Lyle Denniston, the National Constitution Center’s constitutional literacy adviser, looks at the constitutional significance of the Washington National Cathedral hosting a Muslim prayer service on Friday.
Many Americans, not just the courts, help shape the meaning of the Constitution in the nation’s life. This series, appearing from time to time, explains the actual or potential contributions of these other individuals, groups, or institutions. Today’s Constitution-maker is the Washington National Cathedral, an Episcopal institution that is an eminence in the capital city’s cultural life and a towering figure on its northern skyline. Seeking to advance the cause of religious tolerance, the Cathedral this Friday will be the site of a Muslim prayer service, for the first time in its history.
As the Founding generation sought to frame a new government to serve a nation of people, many of whom had made their way to America to escape religious strife, they made sure that the Constitution would reflect the cherished value of religious tolerance. Although “established churches” – that is, government-recognized religious bodies – existed in some of the colonies, that was not the model the Founders wanted to preserve.
In the modern era, in the aftermath of the terrorist attacks on United States soil on September 11, 2001, by individuals devoted to a radical jihadist movement, a suspicion of those of Muslim faith has spread across America. The establishment of mosques has been a source of severe resistance, Muslims have been subjected to violent attacks, and state legislatures have shown their displeasure by forbidding their state courts to rely in any way upon Sharia law.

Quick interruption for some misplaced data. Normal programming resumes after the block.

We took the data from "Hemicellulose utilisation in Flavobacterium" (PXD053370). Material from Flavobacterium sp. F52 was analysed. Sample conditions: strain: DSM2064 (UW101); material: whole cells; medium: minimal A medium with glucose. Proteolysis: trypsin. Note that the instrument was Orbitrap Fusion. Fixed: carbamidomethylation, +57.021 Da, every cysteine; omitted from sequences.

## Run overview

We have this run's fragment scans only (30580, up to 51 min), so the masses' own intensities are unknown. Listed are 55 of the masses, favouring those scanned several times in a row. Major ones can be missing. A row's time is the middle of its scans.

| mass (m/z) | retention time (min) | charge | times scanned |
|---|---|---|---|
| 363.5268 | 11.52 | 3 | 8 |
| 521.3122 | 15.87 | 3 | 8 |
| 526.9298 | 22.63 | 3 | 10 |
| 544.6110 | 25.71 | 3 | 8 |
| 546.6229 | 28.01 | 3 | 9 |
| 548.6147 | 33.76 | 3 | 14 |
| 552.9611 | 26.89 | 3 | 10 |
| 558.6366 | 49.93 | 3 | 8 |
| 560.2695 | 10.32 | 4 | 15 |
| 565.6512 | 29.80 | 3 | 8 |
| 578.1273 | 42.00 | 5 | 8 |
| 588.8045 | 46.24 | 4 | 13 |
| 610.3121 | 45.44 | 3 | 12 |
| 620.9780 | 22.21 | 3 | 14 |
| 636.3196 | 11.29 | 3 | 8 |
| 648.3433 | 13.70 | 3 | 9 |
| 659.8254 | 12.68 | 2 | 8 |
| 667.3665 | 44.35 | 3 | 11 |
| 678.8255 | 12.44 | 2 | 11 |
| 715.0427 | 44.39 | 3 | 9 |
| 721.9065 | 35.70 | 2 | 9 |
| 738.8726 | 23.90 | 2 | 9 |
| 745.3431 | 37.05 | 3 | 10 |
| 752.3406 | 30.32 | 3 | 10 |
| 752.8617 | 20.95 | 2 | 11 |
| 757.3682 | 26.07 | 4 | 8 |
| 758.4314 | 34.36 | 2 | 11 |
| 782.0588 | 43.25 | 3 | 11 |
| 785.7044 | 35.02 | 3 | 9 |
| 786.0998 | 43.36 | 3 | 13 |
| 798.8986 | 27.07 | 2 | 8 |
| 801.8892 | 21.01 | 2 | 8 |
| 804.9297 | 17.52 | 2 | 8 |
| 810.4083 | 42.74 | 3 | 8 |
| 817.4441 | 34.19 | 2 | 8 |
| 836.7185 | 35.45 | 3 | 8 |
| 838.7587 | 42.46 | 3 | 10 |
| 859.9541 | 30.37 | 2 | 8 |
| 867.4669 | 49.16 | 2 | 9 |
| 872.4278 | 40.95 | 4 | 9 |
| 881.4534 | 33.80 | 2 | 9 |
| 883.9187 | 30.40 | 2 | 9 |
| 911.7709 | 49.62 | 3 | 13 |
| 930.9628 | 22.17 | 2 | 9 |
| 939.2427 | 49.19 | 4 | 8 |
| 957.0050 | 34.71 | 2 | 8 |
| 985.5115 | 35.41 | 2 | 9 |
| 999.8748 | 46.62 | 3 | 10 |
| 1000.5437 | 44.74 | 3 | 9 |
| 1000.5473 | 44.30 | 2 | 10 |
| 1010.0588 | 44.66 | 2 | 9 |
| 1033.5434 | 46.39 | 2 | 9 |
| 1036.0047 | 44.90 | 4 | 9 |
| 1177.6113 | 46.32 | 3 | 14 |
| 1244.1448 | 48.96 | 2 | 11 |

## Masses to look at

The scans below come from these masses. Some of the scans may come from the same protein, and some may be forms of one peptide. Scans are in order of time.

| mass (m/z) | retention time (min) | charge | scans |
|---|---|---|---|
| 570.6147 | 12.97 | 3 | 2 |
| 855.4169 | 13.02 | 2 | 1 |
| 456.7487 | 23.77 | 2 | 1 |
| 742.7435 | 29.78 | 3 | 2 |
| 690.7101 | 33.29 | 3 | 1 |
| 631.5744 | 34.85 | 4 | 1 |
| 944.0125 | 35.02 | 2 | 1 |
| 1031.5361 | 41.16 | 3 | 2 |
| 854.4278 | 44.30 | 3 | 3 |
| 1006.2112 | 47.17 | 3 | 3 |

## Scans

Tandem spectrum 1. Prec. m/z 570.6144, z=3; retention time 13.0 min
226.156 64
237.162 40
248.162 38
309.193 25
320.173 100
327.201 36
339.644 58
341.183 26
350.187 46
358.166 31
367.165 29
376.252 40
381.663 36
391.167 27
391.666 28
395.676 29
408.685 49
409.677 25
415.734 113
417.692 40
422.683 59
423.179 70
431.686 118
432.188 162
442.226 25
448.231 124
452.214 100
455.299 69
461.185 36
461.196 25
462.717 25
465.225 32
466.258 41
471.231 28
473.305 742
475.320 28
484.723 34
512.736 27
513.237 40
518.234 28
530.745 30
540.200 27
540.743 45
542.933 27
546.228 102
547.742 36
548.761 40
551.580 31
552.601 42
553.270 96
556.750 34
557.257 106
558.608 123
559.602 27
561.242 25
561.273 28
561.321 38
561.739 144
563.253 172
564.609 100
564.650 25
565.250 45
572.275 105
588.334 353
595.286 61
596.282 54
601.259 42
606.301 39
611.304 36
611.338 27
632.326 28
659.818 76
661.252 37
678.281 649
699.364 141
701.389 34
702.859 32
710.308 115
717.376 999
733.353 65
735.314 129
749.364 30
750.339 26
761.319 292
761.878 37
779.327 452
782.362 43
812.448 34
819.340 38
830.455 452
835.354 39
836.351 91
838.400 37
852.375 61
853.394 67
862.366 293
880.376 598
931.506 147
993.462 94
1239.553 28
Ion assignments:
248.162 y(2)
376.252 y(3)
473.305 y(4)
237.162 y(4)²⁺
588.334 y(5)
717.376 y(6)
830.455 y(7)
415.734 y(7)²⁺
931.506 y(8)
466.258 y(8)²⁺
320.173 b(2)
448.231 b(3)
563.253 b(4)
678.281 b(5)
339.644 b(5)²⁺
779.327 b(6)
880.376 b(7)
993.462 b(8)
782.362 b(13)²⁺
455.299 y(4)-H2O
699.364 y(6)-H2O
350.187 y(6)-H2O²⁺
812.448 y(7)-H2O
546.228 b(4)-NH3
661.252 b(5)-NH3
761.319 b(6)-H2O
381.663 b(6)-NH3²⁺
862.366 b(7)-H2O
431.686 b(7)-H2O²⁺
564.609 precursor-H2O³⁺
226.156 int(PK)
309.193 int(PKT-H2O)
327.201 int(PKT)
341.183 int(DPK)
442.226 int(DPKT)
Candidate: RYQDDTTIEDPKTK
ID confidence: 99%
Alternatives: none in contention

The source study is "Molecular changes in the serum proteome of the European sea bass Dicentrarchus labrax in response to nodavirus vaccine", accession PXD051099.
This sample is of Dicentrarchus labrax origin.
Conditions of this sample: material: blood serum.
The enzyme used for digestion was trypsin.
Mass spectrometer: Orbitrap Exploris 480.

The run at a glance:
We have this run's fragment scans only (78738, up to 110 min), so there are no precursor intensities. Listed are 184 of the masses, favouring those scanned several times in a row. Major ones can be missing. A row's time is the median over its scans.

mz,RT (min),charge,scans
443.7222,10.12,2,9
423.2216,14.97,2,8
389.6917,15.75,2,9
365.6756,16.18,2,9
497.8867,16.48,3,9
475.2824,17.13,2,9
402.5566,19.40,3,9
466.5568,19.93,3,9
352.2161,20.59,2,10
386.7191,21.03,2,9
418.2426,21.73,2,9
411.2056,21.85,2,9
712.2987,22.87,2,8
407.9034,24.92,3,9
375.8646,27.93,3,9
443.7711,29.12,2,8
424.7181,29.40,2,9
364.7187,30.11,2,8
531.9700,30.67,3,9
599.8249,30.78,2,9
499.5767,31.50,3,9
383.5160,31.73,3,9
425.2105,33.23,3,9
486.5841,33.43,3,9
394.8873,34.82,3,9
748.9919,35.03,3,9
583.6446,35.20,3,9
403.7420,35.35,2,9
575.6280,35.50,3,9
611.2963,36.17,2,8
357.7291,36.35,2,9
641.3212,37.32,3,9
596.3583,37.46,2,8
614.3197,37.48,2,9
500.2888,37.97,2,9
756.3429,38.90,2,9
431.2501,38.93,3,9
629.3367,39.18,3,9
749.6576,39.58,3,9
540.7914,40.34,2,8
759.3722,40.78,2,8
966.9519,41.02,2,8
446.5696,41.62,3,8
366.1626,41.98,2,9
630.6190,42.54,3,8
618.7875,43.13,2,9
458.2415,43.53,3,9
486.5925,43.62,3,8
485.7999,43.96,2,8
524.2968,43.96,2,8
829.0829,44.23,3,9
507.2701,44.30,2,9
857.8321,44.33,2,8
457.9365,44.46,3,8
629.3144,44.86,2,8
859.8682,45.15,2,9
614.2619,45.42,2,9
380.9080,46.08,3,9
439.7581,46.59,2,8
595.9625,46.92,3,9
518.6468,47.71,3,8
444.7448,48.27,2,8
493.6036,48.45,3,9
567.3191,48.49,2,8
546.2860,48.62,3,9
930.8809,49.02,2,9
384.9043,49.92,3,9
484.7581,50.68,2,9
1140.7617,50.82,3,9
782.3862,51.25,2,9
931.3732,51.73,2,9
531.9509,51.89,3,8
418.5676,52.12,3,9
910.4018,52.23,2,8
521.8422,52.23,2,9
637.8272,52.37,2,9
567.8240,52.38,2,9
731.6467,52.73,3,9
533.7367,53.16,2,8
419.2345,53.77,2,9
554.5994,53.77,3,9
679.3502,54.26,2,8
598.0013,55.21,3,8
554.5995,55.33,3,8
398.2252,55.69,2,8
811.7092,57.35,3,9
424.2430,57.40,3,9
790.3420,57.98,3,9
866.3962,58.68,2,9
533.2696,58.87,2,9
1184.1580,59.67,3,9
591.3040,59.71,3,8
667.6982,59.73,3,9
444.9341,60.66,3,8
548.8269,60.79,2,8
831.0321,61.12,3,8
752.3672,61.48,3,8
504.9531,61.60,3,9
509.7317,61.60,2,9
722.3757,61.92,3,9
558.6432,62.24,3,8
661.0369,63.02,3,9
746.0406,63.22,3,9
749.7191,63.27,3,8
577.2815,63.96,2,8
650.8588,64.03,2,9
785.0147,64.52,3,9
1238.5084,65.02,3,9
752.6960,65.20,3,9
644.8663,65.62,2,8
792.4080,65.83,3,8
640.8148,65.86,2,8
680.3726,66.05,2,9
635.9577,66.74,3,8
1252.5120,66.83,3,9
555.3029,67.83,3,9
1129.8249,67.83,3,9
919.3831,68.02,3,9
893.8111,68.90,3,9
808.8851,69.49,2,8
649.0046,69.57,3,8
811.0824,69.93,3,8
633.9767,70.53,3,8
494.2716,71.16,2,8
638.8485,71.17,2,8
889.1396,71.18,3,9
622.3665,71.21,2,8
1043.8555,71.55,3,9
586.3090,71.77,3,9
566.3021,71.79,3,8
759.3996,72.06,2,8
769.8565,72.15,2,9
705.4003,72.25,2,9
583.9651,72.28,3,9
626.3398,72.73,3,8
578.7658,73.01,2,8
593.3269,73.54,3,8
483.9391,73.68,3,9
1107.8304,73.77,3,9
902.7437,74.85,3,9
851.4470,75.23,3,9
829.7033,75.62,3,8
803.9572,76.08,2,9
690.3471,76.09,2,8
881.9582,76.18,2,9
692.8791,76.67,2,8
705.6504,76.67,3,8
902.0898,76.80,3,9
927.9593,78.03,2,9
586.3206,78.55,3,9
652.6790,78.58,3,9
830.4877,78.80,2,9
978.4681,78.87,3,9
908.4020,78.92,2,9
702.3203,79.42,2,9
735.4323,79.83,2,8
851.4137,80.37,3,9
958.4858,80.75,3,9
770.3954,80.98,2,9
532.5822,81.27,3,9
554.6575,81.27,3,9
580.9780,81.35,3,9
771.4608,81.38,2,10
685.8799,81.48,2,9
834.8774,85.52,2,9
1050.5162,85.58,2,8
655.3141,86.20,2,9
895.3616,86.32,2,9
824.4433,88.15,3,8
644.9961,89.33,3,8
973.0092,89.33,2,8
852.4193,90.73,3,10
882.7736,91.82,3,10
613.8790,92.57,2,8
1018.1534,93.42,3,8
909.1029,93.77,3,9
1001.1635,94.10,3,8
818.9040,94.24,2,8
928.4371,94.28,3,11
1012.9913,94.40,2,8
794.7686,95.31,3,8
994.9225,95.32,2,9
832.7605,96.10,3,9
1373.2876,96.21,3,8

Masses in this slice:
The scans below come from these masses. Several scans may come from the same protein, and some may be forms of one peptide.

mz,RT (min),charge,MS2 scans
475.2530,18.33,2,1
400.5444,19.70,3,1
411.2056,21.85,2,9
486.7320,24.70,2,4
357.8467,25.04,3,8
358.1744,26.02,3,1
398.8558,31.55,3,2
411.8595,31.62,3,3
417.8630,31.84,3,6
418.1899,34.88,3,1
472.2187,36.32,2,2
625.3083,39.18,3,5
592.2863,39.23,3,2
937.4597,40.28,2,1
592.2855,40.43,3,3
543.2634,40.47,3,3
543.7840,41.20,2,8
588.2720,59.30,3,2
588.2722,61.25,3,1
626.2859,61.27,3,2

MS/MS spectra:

Much of that reaction, very likely, was the product of fear, based upon group hostility even when the target of those worries was little understood. In those circumstances, it would clearly take courage to engage in outward displays of tolerance of the Muslim faith.
Now, in one of the most conspicuous displays of that tolerance, the Washington National Cathedral is opening its doors to a Muslim prayer service in the very hallowed chamber where funeral rites for presidents and for national heroes are part of its cultural mission.
Within Washington, there are not many private symbols that stand out in the community as defining emblems of the capital city, but the Cathedral that stands high above the quaint streets of Georgetown is clearly one of the most visible and respected. Its soaring towers and flying buttresses, and its pealing bells, regularly summon the city to share in that august symbolism. And the city wept for it when some of its most beautiful structures were badly damaged by an earthquake that also shook and damaged the Washington Monument.
For it now to be a venue embracing an open display of the Muslim faith sends a message that will resonate beyond the city’s borders. The special event apparently was worked out by the director of liturgy for the Cathedral, the Rev. Gina Campbell, and the South African ambassador to the United States, Ebrahim Rasool, a Muslim.
“This is a dramatic moment in the world and in Muslim-Christian relations,” the ambassador said in a statement quoted in The Washington Post. “This needs to be a world in which all are free to believe and practice and in which we avoid bigotry, Islamaphobia, racism, anti-Semitism, and anti-Christianity and to embrace our humanity and to embrace faith.”
Of the efforts by the ambassador to secure the Cathedral as a site for the service, the Rev. Campbell told The Post, “he got the cathedral – he understands what it represents in the United States; he made the connection to the power of a cathedral to shape relationships, community, conversation, to do deep, important things.”
Unmentioned was the symbolism of celebrating the First Amendment. Under that Amendment, there can be no established religion, and there is the guarantee of freedom of expression of faith – the very core of religious tolerance. For braving the winds of “Islamaphobia,” the National Cathedral in Washington has made itself a Constitution-maker.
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